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Inspecting a toad before weighing

Last week we were happy to announce that the Leon county toads, a group of toads that had been housed at the Houston Zoo’s toad facility since 2010, had finally been given approval for release back into the wild. On the first leg of their journey, the toads were transported from the Houston Zoo to an outdoor facility managed by Texas State University.  The facility is in the county of Bastrop, one of the few counties in Texas where Houston toads still remain in the wild.

The facility consists of ~40 large tubs filled with sand, water, and vegetation.  When the Leon county toads arrived at the Texas State facility, groups of sixty toads were placed into the tubs. Here the toads were given an opportunity to acclimate to the outdoors before actually being released into the environment.

The “release” itself was staged over the course of several evenings. Graduate student Melissa Jones from Texas State was in charge of orchestrating each of the toad releases.  Before they could be released, Melissa had to weigh, measure, photograph, and give each toad an identifying mark. We were very fortunate to have the opportunity to assist Melissa in processing the toads one of these evenings.

Documenting toad information

First, we had to find the toads hidden in either the sand or in the water of the tubs, and then take their measurements. Melissa was very patient showing us how to perform these techniques in the field – it was far more difficult than taking these same measurements in the comfort of the quarantine building at the zoo! Collecting all of this data took several hours, but it was an amazing night.  The gentle winds blowing through the pine trees kept us company and were additionally treated to the singing of several other wild amphibians.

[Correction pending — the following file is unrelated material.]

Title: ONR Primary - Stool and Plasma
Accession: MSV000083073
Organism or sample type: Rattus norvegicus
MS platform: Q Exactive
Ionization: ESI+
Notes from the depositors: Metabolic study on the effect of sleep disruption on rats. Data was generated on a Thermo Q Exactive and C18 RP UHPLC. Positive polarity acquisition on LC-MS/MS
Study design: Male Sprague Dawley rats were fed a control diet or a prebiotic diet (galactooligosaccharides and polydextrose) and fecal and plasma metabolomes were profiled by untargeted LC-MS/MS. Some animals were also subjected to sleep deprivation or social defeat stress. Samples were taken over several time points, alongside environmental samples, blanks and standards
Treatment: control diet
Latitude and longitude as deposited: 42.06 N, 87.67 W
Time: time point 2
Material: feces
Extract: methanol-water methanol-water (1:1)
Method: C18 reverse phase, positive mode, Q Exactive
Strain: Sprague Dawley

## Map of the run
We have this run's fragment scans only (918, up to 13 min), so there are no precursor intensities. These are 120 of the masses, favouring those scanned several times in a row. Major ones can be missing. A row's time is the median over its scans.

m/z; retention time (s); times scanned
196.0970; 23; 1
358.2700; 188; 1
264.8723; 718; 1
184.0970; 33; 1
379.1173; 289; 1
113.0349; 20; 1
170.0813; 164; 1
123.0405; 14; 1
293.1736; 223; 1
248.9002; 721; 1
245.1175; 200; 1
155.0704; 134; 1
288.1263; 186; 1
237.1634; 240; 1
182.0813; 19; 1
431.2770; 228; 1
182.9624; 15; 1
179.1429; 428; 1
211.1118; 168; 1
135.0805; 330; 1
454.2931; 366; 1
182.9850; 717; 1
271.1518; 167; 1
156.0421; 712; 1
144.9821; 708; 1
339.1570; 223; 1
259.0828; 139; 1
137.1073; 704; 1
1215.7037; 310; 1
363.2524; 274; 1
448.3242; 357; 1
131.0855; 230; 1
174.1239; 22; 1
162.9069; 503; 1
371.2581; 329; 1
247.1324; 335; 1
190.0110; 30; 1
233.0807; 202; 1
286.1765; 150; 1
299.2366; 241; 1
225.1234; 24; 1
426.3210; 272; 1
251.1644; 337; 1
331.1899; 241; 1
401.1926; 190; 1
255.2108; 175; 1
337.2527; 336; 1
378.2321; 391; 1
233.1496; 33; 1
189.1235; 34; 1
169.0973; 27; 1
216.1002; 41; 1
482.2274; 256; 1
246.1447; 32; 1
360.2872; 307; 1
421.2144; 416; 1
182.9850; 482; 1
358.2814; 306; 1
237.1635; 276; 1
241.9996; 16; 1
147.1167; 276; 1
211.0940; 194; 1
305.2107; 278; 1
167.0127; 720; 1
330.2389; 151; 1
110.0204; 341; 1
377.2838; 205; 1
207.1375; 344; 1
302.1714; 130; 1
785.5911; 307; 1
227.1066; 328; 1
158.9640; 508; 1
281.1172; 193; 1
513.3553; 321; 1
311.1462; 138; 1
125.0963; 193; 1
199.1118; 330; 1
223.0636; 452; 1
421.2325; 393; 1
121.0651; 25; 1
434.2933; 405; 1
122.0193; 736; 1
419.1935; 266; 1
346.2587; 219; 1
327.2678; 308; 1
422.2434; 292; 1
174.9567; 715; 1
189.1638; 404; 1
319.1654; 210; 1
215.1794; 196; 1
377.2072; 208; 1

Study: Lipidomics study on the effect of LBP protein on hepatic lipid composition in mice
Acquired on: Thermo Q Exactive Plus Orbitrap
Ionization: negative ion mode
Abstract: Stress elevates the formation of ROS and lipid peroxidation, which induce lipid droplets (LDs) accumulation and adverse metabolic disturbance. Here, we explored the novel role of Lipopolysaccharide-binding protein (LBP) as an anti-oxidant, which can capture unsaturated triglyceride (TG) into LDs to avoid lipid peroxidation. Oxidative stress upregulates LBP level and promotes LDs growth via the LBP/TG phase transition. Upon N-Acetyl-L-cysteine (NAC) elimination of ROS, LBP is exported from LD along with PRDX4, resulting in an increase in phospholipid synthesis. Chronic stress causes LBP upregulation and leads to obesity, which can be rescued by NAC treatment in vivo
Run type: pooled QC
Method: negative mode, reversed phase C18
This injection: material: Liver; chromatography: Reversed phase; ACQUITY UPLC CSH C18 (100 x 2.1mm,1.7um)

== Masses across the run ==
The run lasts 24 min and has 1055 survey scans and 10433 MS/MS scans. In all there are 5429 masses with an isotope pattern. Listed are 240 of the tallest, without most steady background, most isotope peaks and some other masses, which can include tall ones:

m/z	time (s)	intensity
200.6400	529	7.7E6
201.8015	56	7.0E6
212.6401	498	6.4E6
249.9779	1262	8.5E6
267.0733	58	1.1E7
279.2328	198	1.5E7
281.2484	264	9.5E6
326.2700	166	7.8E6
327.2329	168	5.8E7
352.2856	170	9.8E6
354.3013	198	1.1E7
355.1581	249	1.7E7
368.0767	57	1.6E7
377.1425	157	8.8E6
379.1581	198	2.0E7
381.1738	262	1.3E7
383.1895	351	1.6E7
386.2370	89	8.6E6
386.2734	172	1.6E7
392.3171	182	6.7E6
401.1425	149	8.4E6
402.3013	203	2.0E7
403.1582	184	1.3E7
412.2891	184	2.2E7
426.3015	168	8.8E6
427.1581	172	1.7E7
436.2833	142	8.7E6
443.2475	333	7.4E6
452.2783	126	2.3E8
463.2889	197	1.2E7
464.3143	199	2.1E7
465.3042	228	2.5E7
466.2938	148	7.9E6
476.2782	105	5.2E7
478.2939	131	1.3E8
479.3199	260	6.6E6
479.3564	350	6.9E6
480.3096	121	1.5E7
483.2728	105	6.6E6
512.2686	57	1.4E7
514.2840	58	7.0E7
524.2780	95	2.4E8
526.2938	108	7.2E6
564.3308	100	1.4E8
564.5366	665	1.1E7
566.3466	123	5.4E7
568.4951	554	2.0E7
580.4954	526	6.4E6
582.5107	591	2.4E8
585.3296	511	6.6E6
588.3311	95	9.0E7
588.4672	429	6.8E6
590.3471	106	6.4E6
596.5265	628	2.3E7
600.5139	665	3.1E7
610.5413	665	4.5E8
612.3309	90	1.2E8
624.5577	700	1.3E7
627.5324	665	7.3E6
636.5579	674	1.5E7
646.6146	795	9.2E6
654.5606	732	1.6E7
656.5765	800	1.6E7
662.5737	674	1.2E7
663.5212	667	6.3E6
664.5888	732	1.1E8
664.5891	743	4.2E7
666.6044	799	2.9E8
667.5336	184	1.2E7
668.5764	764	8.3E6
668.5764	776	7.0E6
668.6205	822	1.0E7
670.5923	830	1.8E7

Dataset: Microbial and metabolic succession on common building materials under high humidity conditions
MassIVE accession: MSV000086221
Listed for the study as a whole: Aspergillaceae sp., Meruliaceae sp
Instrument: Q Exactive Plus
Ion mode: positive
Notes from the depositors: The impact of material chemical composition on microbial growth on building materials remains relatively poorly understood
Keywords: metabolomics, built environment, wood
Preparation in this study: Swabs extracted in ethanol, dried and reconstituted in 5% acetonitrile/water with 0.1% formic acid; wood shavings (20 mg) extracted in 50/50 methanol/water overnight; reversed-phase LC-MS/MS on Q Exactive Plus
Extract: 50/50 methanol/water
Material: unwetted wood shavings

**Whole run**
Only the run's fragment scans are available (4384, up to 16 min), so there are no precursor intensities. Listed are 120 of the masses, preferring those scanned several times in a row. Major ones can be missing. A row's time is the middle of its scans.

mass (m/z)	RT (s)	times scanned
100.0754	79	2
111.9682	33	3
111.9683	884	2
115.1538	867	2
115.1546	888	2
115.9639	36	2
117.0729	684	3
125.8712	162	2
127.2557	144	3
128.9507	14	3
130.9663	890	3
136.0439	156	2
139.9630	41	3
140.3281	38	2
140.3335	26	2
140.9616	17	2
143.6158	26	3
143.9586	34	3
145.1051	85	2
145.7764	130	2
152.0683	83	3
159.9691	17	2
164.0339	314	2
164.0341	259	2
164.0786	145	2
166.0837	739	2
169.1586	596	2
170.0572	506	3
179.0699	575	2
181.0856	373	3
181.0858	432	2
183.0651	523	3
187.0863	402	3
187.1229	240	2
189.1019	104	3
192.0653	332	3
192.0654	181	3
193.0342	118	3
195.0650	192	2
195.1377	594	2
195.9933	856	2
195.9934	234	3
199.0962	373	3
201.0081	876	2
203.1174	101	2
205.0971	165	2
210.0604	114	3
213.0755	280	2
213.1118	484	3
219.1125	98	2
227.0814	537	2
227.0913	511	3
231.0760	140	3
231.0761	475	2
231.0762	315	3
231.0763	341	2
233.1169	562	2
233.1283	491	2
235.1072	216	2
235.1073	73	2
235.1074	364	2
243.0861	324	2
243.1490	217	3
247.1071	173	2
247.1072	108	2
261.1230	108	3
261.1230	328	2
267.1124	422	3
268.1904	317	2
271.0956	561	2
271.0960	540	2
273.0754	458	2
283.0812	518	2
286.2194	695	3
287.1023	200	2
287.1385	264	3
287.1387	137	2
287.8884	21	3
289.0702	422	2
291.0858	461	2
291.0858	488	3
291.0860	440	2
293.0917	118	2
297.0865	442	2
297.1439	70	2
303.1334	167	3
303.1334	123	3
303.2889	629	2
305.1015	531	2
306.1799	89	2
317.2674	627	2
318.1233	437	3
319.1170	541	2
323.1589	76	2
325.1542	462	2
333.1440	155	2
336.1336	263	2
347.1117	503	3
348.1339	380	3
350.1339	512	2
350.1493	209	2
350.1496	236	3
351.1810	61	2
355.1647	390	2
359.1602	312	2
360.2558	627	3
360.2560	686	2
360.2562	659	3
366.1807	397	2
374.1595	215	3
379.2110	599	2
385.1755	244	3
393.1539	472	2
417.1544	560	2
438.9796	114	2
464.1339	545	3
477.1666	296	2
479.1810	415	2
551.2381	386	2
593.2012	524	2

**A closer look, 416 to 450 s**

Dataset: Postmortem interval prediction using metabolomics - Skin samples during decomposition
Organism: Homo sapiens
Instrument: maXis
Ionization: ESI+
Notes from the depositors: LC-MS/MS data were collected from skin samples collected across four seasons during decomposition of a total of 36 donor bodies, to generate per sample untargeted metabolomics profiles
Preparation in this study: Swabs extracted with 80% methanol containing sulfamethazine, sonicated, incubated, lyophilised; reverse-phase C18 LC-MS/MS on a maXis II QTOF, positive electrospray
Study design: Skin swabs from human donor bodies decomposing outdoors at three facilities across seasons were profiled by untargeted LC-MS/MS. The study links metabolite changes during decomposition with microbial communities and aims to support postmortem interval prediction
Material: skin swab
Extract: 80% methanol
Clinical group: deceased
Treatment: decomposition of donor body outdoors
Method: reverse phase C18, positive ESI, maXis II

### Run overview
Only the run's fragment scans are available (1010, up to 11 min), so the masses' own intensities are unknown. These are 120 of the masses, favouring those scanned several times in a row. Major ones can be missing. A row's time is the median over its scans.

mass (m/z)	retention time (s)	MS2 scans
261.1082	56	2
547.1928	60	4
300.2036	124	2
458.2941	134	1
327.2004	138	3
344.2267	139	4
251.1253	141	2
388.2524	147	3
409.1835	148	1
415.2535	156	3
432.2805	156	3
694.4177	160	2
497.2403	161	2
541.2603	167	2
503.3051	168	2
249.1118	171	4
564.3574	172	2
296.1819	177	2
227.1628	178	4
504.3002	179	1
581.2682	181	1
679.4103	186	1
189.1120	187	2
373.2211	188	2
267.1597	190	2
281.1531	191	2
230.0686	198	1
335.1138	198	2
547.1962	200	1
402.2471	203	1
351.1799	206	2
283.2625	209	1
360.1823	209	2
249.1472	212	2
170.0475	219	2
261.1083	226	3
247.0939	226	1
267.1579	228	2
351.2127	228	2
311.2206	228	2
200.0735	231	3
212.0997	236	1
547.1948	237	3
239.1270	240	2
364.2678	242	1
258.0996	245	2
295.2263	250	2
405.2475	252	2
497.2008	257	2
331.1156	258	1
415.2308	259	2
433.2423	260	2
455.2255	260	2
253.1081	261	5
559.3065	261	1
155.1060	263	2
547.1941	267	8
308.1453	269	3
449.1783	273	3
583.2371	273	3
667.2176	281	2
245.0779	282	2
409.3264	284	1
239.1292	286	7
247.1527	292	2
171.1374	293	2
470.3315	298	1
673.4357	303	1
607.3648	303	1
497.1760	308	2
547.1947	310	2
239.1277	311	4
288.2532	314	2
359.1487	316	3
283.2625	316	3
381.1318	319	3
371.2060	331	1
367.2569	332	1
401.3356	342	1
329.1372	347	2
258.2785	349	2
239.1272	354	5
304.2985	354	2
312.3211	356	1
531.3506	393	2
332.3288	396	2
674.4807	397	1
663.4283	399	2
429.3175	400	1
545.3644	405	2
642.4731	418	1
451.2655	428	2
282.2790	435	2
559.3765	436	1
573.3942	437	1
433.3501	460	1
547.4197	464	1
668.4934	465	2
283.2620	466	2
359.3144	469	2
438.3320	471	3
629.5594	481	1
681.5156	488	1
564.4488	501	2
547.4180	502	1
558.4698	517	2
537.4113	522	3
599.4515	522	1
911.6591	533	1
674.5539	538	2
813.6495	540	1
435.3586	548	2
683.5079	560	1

Processing toads

After processing, the toads were transferred to smaller bins and driven out to a pond near the holding facility. We stumbled through the dark with flashlights, carefully clutching our precious cargo as we made our way through the brush. Surprisingly, we did not disperse our charges at the pond’s edge; instead, under Melissa’s direction, we circled the pond and placed toads in small holes that we dug in the soil with our hands. We made holes under trees or other brush, placing two or three toads in each. By spreading out and hiding the toads in this way, we were ensuring that we were not making a “toad buffet” for hungry predators.

Slowly but surely, some of the little toads dug themselves out of their holes and made their way to the pond. Like any good “toad mom,” I got a little teary eyed watching these animals that I have taken care of for so long take their first few hops into  this strange new place, but I take comfort knowing that they have finally made it back where they belong. This is what wildlife conservation is all about. Thanks to everyone who has supported the Houston toad program and conservation programs everywhere!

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